By Ed Caryl
We see many articles and posts about the Social Cost of Carbon (SCC) as an excuse for carbon taxes, but nothing about the Social Benefits of Carbon (SBC). The very reason civilization is consuming fossil fuels and producing carbon dioxide is ignored. Carbon-based fuels drive civilization and have done so since man’s taming of fire. They heat and light our homes and places of business, transport us and our goods, and fuel industry. All that energy production has value. Ignoring this value is as insane as if you only entered checks in your checkbook and ignored deposits.
There is great argument about the value of the SCC. The amounts are estimates based on the costs of production and future pollution and impacts primarily, and range from a few dollars per ton of CO2 to a few hundred dollars, depending on the computation method. Here are the U. S. government’s most recent figures:
Table 1 from whitehouse.gov here.
But all these computations ignore the benefits attached to consuming carbon fuels. At first glance, it may seem difficult to put a value on benefits due to all the myriad ways that fossil fuels are used. Producing electricity is one use, and this was addressed in Boosting Per Capita Prosperity And Energy Consumption Is The Only Way To Care For Our Planet posted here in June 2013. But a more fundamental way to measure the prosperity that fossil fuels provide is to simply compare the per capita Gross Domestic Product (GDP) to the per capita CO2 emissions. The plot below uses data from the World Bank found here and here. The data from 2011 was used because that year had the most complete data.
Figure 1 is a plot of emissions versus GDP for 189 countries for which the World Bank has data for 2011. Both axis are logarithmic scales. For a version of this graph with country labels and population, go to this link at GapMinder.
The outliers in Figure 1 are small countries with unusual circumstances, such as Luxembourg and Qatar (upper right). The United States is the dark blue dot at the upper right. The European countries are clustered to the left of the US. It is clear that a high GDP requires high emissions but it doesn’t answer the question as to the value of a tonne of CO2. The next plot answers that question by dividing the per capita GDP by the emissions per capita for each country and plotting that against per capita emissions.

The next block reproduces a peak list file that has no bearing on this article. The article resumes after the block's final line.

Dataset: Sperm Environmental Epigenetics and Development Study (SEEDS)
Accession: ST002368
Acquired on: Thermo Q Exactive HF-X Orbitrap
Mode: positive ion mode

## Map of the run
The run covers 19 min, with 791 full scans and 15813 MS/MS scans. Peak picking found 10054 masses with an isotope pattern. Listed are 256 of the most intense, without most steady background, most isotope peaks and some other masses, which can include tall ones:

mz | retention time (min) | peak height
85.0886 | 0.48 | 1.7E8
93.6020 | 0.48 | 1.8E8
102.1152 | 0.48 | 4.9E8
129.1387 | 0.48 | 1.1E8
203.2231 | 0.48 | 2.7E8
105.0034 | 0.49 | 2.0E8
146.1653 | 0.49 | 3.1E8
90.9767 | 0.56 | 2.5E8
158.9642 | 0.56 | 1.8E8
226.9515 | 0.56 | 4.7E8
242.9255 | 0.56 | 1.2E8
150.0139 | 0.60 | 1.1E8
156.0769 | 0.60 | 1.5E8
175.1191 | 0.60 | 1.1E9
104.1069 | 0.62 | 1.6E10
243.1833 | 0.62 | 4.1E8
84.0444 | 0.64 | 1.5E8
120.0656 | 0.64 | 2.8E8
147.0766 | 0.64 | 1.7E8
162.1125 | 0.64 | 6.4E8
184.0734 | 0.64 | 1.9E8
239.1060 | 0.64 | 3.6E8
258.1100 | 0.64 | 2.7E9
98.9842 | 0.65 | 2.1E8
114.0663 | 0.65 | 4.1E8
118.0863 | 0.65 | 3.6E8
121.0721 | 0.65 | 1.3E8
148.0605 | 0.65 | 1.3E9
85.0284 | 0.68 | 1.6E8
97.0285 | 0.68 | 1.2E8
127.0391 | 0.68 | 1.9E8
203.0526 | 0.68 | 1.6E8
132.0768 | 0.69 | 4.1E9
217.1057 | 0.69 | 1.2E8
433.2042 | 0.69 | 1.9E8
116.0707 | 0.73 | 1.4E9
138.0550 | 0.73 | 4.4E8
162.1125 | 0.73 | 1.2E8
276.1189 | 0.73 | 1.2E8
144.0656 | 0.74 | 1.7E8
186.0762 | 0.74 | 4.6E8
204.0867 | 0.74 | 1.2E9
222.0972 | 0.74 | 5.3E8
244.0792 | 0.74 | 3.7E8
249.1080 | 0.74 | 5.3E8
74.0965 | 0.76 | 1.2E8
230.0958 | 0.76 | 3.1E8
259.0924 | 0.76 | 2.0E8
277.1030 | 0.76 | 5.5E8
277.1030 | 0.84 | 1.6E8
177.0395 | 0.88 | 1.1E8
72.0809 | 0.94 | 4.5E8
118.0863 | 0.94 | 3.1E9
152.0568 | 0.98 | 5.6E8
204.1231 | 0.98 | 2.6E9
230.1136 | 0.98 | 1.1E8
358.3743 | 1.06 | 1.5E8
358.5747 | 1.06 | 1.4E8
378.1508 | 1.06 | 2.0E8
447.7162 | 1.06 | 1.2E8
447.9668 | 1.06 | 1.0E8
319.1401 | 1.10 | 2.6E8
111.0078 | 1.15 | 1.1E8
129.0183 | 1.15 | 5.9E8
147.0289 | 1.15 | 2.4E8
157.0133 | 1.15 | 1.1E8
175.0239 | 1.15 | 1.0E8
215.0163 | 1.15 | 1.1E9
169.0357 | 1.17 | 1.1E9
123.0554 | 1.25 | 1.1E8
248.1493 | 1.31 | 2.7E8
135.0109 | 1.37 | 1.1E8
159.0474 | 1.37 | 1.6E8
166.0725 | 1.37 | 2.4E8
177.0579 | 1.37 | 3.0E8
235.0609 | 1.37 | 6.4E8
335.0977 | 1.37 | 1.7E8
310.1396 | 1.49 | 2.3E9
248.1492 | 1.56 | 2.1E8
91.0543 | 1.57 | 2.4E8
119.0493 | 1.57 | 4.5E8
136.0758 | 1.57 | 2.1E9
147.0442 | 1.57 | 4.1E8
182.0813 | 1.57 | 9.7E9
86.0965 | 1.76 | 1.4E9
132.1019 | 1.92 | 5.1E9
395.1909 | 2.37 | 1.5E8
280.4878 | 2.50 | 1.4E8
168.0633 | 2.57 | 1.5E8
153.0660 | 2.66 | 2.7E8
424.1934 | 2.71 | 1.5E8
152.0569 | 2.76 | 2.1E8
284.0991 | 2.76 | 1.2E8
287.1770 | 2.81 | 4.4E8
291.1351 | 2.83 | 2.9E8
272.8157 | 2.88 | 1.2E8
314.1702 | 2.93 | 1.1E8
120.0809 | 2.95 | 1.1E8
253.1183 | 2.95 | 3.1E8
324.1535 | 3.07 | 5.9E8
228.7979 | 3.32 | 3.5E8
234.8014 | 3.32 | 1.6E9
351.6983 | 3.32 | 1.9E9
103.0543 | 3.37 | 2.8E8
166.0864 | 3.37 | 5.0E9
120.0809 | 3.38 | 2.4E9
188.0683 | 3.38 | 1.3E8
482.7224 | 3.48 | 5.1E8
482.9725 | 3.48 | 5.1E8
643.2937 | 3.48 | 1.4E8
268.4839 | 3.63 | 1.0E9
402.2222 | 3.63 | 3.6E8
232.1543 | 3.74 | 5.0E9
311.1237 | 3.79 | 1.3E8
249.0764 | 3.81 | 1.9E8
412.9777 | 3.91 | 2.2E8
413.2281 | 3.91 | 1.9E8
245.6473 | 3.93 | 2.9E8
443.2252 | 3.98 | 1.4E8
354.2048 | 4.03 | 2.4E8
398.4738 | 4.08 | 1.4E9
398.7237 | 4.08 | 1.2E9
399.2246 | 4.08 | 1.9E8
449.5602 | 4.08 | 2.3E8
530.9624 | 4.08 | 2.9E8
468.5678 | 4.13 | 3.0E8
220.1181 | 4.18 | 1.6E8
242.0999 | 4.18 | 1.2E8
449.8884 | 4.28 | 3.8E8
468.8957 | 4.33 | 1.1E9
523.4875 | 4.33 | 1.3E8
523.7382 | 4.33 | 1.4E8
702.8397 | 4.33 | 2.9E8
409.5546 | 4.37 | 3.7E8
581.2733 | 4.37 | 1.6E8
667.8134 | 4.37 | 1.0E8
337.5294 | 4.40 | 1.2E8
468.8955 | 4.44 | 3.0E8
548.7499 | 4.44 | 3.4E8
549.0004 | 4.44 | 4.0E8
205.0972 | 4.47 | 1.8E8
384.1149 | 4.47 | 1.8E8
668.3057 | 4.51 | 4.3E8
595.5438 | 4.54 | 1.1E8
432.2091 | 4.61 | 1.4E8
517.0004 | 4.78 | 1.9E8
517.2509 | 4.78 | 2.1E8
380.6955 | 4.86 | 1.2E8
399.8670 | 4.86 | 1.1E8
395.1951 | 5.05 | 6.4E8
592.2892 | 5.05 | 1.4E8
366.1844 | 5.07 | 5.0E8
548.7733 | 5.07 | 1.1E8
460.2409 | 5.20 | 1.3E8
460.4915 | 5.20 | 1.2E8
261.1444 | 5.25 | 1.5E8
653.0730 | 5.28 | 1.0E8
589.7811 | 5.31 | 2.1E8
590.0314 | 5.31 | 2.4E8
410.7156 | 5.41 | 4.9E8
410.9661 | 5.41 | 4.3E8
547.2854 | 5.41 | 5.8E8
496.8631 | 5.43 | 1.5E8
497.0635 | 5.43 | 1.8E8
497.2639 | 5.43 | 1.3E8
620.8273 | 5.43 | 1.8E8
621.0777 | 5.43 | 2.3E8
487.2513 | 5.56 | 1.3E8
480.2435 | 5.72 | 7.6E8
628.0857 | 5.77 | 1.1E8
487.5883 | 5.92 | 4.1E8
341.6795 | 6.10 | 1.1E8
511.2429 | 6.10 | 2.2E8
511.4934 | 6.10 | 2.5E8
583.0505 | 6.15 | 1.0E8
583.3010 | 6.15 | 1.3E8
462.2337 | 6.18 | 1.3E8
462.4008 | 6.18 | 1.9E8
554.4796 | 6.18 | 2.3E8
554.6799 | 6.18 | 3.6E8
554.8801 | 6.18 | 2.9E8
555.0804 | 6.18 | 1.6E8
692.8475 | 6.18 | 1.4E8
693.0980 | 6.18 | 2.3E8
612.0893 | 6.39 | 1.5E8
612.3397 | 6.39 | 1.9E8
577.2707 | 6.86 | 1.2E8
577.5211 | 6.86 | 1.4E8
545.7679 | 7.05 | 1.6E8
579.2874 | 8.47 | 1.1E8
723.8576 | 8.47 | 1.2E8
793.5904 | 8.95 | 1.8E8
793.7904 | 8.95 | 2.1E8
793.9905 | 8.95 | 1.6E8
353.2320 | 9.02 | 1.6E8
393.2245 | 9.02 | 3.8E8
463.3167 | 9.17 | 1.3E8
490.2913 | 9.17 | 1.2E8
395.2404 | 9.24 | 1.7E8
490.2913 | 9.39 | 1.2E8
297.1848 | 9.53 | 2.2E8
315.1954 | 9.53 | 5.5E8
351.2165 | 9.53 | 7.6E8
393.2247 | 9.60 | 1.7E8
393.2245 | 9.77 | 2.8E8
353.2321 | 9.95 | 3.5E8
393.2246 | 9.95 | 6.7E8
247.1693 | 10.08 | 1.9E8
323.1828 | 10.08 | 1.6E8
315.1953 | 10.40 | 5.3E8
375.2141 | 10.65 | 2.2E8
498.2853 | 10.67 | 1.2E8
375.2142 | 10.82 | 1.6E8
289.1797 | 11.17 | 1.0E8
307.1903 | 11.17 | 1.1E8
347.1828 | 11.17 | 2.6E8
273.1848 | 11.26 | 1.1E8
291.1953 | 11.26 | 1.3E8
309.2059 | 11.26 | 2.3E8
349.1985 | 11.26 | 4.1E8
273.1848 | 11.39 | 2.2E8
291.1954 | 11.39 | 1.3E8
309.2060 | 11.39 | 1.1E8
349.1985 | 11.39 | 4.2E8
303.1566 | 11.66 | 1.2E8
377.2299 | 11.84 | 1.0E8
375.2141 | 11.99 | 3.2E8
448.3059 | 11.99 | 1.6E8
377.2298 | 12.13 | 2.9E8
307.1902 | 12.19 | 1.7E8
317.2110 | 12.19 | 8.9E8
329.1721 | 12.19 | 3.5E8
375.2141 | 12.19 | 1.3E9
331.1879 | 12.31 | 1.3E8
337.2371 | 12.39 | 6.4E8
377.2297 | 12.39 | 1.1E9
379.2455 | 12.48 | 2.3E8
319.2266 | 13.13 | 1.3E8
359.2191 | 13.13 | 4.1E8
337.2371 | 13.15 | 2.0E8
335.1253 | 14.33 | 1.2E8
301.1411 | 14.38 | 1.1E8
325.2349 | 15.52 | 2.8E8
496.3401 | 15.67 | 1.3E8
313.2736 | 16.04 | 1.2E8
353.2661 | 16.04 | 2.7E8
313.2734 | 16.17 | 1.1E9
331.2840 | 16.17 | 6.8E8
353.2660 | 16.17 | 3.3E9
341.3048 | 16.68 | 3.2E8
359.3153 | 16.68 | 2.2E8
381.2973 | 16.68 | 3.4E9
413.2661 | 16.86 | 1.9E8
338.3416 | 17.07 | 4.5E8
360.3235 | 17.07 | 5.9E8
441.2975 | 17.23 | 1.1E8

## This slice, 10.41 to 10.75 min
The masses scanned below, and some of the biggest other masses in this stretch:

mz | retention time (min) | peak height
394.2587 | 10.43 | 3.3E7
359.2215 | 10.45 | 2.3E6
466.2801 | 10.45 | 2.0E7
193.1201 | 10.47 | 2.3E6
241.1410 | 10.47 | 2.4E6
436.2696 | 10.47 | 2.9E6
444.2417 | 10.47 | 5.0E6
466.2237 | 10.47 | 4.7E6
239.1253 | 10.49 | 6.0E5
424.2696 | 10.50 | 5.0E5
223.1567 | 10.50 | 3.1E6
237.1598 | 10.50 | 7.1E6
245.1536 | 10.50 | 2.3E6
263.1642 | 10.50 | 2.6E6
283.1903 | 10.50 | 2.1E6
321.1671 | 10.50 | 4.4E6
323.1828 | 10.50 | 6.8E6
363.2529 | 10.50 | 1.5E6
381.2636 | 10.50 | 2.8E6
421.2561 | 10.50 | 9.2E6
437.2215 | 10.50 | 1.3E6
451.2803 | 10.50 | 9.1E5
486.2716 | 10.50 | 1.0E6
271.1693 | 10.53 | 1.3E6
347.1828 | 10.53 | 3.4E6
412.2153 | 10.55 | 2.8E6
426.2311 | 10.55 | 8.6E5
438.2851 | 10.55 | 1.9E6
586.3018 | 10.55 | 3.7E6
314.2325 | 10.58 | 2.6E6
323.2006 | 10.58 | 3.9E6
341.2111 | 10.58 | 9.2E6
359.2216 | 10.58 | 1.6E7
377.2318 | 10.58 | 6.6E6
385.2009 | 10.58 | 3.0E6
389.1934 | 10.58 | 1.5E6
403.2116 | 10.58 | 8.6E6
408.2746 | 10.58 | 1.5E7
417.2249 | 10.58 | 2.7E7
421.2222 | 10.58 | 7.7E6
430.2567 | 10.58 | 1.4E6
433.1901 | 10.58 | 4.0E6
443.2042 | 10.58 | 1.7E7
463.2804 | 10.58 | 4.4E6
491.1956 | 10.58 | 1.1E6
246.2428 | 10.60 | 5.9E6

Figure 2. The vertical scale is the per capita GDP per metric tonne of CO2 emitted, this is the Social Benefit of Carbon in each country. The horizontal scale is the CO2 emissions per capita. The large blue triangle on the right is the U. S. Both vertical and horizontal scales are logarithmic.
In figure 2, the first 19 countries on the left are in Africa, with very small emissions per capita but high GDP relative to those emissions. The European countries on the right have high emissions but most also have high GDP relative to those emissions. The three lowest GDP dots with high emissions are “‘stan” countries in central Asia. The social benefit of carbon for the 19 African countries is quite high because they use very little carbon now and would benefit greatly from using more. The U. S. SBC is $2,924.84. The country-average SBC of all the points in figure 2 is $3,774.75. The Social Benefit of Carbon is ten to a hundred times the estimated Social Cost of Carbon in Table 1.
The Excel spreadsheet that generated the above graphics is available here.